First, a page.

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Vitamin E Supplements May Cause Harm

[in common synthetic supplement form]

March 26, 1999

NEW YORK (Reuters) -- Contrary to popular belief, vitamin E supplements appear to provide little benefit to health and may even cause harm, according to researchers. They believe vitamin E and most other nutrients should be consumed via a healthy, balanced diet.

"We should be cautious about taking vitamin supplements until there's data to prove that they work, and here for ~e first time we have a study that shows that vitamin E may actually be harmful," said lead author Dr. Loft Mosca of the University of Michigan in Ann Arbor. Mosca presented the findings at the 39th.Annual Conference on Cardiovascular Disease Epidemiology and Prevention held this week in Orlando, Florida.

Cardiovascular disease is associated with a gradual deposition of fatty plaques on artery walls. This plaque forms through the oxidation in the blood of LDL ("bad") cholesterol. Specific nutrient called antioxidants are thought to inhibit this oxidative process and protect against heart disease.

Mosca's team examined levels of intake of four antioxidants -- vitamins E and C, beta-carotene, and folic acid -- in a group of 54 postmenopausal women. They then compared rates of LDL oxidation in blood samples taken from each of the subjects.

The investigators found that women, whose vitamin E source was dietary, displayed significant reductions in LDL oxidation. However, women who took in vitamin E via supplements actually increased their oxidation levels. "The more they took in, the worse their LDL oxidation," Mosca told Reuters Health in an interview.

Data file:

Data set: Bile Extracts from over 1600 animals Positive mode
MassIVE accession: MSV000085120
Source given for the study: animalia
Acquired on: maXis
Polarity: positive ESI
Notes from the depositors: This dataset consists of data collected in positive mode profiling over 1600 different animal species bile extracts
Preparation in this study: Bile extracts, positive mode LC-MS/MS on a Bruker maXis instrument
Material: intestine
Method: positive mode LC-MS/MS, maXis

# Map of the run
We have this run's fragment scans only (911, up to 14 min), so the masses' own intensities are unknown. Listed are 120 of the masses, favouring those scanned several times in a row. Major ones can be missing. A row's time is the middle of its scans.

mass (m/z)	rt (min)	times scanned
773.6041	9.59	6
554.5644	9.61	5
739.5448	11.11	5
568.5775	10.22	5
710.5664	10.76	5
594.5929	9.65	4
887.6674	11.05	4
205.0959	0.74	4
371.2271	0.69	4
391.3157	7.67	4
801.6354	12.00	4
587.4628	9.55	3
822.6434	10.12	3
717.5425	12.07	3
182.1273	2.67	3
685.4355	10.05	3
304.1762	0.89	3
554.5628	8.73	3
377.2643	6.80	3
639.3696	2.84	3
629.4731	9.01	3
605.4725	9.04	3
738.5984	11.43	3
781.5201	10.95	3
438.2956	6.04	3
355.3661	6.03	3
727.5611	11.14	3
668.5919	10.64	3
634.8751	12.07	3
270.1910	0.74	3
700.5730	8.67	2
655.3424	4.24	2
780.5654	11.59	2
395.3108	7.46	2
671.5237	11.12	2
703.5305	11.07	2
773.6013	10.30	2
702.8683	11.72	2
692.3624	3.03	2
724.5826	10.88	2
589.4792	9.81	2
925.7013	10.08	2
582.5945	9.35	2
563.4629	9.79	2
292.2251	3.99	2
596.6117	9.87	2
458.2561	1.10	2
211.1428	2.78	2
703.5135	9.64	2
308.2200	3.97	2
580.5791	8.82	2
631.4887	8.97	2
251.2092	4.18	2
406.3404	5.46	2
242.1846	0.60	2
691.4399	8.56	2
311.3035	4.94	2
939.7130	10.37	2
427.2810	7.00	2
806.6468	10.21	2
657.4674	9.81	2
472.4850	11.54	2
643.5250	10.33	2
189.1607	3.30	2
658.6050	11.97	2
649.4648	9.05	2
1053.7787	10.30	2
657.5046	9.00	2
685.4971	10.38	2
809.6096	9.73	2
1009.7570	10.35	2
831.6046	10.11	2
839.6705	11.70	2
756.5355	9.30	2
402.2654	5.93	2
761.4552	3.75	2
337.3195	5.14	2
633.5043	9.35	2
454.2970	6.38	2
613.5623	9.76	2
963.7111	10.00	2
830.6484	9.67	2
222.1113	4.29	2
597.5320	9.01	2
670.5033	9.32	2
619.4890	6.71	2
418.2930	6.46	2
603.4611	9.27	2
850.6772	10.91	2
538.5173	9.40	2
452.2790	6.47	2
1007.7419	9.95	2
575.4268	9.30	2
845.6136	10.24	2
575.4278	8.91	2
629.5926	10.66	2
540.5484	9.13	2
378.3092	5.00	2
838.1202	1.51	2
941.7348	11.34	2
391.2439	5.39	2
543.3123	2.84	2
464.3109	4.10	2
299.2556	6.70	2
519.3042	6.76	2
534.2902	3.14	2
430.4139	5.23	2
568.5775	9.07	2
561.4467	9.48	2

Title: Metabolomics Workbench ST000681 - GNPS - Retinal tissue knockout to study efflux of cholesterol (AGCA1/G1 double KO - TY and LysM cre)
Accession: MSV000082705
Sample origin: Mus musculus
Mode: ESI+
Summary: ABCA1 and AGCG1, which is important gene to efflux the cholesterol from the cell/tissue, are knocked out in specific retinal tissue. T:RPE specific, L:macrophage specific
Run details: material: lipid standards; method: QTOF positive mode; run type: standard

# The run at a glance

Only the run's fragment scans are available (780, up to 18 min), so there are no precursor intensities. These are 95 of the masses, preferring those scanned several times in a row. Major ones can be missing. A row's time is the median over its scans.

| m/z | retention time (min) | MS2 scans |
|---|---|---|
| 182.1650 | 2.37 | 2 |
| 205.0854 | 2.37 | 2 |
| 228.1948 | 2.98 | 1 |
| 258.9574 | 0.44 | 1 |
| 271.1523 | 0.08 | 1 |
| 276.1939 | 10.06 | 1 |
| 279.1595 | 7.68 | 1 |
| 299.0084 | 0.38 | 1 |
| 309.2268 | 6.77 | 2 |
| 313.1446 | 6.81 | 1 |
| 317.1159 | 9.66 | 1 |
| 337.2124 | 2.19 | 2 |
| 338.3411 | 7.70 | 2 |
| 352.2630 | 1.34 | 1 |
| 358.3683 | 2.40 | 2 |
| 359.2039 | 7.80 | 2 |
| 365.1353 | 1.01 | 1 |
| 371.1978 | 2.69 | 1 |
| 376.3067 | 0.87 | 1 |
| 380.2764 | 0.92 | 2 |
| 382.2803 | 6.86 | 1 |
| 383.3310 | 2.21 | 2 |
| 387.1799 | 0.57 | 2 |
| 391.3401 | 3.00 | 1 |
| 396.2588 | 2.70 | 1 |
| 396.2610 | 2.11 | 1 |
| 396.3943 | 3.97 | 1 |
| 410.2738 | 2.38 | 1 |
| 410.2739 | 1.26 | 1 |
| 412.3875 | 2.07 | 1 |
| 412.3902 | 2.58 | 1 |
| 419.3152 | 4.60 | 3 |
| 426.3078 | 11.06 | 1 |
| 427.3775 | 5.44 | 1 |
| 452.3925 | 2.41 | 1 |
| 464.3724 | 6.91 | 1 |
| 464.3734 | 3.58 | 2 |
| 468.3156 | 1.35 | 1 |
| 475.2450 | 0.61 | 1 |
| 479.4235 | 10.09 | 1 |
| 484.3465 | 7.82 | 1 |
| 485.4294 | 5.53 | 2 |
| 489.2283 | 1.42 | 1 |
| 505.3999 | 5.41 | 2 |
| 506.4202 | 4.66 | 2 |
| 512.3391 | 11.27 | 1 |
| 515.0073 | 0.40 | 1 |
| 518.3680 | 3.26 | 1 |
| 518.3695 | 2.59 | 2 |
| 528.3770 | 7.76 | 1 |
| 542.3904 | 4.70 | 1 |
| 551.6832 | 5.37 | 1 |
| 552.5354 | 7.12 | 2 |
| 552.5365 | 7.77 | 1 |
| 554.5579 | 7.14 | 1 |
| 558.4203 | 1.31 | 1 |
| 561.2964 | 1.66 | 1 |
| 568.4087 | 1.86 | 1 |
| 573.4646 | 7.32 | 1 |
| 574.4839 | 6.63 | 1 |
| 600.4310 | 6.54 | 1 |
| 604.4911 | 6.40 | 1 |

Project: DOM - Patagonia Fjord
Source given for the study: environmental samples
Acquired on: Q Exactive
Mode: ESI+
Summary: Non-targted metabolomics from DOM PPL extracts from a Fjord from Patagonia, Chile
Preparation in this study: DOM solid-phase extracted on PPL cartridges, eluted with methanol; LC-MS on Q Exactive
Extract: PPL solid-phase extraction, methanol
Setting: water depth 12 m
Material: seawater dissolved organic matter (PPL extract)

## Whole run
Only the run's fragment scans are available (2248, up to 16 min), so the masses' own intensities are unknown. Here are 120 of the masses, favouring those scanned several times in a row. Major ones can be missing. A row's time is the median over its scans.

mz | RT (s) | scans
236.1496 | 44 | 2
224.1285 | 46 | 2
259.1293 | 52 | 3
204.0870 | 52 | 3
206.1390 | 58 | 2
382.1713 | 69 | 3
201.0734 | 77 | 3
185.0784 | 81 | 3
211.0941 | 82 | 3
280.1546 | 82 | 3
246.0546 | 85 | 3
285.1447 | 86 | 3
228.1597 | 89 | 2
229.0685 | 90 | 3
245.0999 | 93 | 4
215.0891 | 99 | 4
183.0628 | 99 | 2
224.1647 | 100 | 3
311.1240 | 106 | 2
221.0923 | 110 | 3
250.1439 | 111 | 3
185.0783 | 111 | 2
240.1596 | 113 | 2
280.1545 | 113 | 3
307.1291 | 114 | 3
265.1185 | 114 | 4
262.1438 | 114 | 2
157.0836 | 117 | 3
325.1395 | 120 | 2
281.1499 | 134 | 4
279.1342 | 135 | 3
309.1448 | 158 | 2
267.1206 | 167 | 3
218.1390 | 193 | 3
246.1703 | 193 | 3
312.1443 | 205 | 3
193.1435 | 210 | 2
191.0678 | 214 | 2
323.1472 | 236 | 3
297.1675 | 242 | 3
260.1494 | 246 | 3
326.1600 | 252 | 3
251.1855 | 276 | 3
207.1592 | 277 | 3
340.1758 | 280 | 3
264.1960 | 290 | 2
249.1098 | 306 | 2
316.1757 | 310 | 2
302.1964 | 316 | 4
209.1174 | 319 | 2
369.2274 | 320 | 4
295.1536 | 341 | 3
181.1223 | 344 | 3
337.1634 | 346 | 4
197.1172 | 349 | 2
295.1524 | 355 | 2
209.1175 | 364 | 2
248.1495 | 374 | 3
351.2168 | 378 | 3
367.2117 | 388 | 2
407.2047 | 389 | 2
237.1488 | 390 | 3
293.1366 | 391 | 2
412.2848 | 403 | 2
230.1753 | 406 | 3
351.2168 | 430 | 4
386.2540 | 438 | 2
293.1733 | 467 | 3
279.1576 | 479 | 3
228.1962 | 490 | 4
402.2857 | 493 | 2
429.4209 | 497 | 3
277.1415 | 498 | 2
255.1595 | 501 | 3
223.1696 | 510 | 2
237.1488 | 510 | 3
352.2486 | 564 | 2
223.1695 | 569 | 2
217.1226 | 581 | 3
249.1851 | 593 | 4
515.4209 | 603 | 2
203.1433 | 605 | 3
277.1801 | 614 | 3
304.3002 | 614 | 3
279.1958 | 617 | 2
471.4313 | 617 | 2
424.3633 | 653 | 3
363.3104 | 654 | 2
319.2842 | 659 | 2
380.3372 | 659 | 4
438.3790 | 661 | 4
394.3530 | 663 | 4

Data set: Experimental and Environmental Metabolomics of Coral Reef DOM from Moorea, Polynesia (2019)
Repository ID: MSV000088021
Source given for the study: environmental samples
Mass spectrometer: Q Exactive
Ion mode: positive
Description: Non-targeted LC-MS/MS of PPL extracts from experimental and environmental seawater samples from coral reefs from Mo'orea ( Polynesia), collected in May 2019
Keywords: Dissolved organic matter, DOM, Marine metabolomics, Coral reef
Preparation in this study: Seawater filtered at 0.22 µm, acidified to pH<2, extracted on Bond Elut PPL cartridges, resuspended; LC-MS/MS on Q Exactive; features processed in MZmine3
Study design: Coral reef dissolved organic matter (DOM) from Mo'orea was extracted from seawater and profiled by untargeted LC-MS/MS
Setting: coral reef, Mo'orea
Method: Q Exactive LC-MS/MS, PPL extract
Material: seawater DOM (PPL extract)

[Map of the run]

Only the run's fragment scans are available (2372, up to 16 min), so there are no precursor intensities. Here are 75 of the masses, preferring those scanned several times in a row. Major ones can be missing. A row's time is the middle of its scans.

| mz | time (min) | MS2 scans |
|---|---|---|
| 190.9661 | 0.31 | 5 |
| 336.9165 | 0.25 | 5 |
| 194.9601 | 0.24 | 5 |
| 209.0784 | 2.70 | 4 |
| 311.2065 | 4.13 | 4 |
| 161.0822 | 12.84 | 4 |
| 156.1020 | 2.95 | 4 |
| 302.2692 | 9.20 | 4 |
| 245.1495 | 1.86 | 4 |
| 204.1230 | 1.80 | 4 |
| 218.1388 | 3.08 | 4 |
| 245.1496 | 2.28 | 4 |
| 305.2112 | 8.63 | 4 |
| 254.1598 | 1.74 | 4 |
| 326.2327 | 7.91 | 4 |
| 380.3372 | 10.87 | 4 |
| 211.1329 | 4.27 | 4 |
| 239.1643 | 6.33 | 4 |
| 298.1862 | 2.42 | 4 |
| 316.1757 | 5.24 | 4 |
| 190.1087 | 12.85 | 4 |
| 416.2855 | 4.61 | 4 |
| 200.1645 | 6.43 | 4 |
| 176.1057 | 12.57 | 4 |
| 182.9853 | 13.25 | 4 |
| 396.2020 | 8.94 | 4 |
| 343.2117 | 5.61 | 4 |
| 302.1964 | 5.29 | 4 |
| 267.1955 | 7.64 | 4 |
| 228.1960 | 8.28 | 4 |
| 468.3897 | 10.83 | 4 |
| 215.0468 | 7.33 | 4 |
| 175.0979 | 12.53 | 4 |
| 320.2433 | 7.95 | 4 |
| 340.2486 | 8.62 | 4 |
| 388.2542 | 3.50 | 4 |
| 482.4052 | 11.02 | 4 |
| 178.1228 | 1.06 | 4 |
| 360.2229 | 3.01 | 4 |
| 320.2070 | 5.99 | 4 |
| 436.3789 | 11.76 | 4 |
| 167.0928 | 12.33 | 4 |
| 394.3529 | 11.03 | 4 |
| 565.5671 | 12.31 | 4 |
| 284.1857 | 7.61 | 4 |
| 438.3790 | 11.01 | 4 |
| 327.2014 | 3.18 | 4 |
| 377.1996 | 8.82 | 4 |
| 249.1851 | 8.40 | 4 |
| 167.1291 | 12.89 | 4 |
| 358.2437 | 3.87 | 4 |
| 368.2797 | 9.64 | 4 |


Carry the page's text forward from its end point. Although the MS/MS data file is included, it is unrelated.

She explained that the vitamin E found in supplements comes in the form of alpha-tocopherol, while the vitamin E in food is manifested as a different compound, gamma-tocopherol. Among suppler users, "alpha-tocopherol displaces the gamma-tocopherol in our tissues, so that now all you've got is alpha-tocopherol instead of gamma-tocopherol," Mosca explained - "and it may be the gamma-tocopherol that's protective."

She notes that the American Heart Association has always recommended that Americans obtain their nutrients from foods, not supplements. Studies investigating the health benefits of vitamin supplements have tended to produce conflicting results.

According to Mosca, "we have no evidence that a multivitamin is beneficial, (so) why then should we take it? It costs money, and now you have a study that says it causes harm."

Nuts, monounsaturated vegetable oils, whole grains, and wheat germ are the best dietary sources of vitamin E, according to experts. According to the Michigan study, women who obtained the highest amounts of vitamin E from their diets also displayed the lowest amounts of LDL oxidation. "You probably can't get too much (vitamin E) in food," Mosca concluded.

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